One word I've heard very little this past week is "peace". It seems to have been blotted out by "revenge", "victory", and "war". Still, for some of us, peace seems like a much more important goal than vengence.
To work toward peace, America needs to examine justice in a broader light than the punishment of a particular group of evil terrorists. Freedom, liberty, and justice are high ideals, ideals Americans have often ignored abroad in defense of a particular way of life at home. Our own freedom, liberty, and justice are given far higher priority than the freedom, liberty, and justice of others; even genuine horrors outside of the nation's borders only occasionally tempt us to act, especially when the benefits within our borders are unclear.
Working toward peace requires exploring the reasons so many people rejoice in our pain, and taking long-term steps to reduce that anger and hatred. Working toward peace demands a much closer examination of our foreign policies and their impact on both allies and opponents. Working toward peace may demand abandoning the "me first" attitude of traditional diplomacy, and attempting selflessness when it seems most counterintuitive.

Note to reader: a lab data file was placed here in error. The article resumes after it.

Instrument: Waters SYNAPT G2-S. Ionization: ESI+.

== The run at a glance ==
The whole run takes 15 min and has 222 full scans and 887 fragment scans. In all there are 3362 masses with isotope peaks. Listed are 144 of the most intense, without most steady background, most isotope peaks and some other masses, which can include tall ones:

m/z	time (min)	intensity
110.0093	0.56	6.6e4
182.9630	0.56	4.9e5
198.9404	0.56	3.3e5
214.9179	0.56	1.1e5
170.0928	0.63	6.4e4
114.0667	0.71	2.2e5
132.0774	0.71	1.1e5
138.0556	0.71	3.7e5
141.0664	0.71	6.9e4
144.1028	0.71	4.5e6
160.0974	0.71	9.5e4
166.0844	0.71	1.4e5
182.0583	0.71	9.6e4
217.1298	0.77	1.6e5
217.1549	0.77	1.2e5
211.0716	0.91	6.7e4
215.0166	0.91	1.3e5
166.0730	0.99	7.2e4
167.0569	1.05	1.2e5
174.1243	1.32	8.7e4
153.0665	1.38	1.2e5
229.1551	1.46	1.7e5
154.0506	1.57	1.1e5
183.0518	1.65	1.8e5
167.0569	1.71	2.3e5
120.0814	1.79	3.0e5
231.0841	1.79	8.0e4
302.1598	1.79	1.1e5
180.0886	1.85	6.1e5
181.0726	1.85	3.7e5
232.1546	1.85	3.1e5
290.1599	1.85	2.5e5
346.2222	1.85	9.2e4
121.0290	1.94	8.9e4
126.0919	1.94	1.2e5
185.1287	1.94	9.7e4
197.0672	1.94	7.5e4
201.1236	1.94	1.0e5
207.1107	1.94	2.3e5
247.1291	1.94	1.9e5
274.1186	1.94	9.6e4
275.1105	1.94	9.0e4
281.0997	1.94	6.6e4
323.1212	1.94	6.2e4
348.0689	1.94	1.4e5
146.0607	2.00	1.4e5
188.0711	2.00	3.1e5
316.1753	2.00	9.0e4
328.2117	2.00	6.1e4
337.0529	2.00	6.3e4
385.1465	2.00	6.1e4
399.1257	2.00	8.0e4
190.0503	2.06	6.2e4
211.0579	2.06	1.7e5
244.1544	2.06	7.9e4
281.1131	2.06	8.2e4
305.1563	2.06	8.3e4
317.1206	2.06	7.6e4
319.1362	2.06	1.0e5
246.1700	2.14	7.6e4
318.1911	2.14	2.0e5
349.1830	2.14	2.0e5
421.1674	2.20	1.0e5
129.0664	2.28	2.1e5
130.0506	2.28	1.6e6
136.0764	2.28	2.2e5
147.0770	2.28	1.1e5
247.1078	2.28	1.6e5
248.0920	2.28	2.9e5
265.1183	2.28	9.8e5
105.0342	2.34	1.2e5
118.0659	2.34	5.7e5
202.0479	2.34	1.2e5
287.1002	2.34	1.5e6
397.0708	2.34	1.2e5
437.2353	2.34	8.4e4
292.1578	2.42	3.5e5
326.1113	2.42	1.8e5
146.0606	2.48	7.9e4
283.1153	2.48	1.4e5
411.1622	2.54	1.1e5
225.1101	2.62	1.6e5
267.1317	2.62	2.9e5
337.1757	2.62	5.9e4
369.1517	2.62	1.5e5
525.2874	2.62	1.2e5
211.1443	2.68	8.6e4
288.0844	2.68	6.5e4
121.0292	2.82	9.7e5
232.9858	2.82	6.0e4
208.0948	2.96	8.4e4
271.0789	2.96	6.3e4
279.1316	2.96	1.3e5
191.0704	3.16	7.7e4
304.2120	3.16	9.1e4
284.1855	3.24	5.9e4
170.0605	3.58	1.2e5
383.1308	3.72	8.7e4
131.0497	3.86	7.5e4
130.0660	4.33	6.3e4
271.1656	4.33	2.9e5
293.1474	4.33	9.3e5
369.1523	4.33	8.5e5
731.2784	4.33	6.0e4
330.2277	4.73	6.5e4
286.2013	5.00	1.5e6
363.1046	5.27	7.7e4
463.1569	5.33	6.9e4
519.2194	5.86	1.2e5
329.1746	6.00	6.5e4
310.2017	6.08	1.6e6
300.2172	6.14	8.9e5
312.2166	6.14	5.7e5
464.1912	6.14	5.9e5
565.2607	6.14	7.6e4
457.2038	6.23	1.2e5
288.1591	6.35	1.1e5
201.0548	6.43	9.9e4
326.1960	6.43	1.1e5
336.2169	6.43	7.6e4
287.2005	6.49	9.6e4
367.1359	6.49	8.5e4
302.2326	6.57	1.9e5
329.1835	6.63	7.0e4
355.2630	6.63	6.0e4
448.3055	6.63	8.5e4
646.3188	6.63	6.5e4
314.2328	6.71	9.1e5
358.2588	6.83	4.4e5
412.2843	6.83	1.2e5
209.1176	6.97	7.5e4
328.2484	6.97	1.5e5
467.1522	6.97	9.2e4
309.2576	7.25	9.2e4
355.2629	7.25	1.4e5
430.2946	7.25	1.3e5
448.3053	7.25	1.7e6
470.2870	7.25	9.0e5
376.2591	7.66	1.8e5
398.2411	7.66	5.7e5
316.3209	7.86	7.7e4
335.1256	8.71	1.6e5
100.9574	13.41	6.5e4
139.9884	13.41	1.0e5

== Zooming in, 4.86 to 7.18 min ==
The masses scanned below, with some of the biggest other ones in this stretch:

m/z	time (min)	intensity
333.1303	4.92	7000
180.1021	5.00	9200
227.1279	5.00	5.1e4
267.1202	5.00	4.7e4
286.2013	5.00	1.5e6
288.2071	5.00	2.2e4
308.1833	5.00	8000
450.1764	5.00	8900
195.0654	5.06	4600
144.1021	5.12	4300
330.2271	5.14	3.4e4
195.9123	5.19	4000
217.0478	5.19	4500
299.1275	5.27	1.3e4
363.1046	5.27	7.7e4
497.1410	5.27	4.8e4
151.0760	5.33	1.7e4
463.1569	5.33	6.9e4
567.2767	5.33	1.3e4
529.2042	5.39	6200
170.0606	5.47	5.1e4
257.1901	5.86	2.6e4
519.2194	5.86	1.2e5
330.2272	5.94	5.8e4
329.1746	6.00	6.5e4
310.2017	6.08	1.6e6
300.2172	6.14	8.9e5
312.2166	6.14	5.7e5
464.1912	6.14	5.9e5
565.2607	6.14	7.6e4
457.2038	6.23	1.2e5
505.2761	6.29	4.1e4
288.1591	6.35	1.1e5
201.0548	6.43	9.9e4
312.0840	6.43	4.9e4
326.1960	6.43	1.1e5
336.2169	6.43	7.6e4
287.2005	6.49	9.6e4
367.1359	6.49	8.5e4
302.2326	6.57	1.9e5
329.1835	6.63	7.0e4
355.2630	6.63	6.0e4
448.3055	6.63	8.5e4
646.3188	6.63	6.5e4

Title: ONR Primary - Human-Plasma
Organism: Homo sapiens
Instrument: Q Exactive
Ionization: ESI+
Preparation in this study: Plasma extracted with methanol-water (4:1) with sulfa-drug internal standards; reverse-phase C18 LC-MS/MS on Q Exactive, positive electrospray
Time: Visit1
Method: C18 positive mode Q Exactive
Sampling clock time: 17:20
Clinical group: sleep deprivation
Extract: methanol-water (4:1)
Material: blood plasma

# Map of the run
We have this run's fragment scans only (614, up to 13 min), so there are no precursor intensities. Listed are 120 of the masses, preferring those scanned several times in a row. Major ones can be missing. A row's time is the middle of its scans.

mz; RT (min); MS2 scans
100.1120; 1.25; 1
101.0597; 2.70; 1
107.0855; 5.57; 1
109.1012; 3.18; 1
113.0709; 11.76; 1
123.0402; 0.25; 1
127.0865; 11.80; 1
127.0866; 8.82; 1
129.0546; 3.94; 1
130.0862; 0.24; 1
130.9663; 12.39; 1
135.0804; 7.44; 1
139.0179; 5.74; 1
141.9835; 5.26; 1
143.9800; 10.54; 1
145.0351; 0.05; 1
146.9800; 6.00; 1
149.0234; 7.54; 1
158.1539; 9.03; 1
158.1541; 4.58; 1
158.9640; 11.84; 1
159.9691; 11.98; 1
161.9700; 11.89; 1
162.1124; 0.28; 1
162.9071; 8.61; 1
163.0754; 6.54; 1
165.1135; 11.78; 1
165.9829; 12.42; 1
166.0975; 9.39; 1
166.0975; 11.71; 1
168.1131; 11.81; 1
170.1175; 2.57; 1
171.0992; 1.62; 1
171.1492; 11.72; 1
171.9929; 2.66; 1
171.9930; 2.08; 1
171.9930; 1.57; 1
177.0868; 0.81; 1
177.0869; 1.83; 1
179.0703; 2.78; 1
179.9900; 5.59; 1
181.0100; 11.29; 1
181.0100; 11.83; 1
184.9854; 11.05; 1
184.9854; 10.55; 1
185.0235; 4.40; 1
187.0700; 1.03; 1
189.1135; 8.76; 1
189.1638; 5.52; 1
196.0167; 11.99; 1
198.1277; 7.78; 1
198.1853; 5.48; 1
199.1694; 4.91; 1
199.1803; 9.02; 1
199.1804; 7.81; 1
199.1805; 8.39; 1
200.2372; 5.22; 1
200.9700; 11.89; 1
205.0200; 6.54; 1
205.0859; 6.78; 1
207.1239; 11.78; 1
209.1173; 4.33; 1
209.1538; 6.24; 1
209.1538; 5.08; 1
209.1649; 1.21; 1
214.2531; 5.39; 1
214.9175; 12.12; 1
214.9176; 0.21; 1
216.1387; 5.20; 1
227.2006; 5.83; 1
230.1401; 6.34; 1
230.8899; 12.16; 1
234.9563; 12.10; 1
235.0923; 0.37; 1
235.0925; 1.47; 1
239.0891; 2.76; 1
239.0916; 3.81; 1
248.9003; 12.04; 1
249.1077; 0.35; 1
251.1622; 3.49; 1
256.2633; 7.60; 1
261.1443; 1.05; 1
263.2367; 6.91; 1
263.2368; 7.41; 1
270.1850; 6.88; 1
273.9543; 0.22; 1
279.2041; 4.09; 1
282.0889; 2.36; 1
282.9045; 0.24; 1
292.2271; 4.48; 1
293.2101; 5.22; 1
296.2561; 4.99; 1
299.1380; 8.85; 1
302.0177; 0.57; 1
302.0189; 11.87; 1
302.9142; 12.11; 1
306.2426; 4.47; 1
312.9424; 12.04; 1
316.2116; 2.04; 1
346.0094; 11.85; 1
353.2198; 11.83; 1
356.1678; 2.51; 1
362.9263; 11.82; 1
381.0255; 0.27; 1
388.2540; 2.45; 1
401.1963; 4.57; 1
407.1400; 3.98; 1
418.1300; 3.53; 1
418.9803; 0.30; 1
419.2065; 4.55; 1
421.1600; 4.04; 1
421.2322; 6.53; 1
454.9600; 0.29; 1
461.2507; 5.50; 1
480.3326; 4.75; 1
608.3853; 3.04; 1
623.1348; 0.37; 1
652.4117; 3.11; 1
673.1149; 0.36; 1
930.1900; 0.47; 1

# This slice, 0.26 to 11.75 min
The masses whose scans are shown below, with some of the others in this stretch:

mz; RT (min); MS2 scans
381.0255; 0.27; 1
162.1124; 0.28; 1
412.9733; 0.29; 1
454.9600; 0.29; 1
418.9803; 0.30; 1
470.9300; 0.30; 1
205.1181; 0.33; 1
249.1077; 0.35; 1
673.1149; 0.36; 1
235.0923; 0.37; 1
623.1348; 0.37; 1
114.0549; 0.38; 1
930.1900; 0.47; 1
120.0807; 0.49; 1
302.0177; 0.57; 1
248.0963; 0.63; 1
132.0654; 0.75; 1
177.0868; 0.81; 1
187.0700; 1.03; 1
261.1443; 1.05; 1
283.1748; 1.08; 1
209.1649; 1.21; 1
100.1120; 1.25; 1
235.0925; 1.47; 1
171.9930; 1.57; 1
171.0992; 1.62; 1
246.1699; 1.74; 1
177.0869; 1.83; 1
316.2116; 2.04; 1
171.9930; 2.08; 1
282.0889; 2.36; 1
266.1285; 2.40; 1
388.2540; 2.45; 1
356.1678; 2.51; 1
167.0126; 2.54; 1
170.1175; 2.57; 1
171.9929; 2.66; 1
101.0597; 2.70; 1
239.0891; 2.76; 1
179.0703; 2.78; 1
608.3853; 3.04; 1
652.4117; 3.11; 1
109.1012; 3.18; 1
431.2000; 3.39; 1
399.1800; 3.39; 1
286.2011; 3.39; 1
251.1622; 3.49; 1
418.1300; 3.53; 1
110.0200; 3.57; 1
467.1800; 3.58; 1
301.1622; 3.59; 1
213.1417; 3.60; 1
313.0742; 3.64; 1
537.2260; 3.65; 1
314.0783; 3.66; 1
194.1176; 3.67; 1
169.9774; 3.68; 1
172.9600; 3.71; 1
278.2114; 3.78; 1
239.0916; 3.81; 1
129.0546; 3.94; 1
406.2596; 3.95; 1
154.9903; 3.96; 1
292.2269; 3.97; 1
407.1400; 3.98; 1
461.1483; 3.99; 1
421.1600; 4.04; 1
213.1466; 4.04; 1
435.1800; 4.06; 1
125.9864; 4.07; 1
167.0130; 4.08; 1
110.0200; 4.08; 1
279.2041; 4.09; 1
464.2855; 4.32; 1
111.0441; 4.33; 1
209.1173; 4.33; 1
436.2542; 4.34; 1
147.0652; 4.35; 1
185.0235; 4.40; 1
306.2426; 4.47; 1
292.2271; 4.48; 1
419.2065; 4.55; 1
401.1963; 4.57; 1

This is a difficult road to take, even to suggest, in the light of this past week's events. It's a road that might have been much more easily taken forty or fifty years ago. I worry most, however, that someone else will be making that precise claim forty or fifty years from now when it is, perhaps, too late.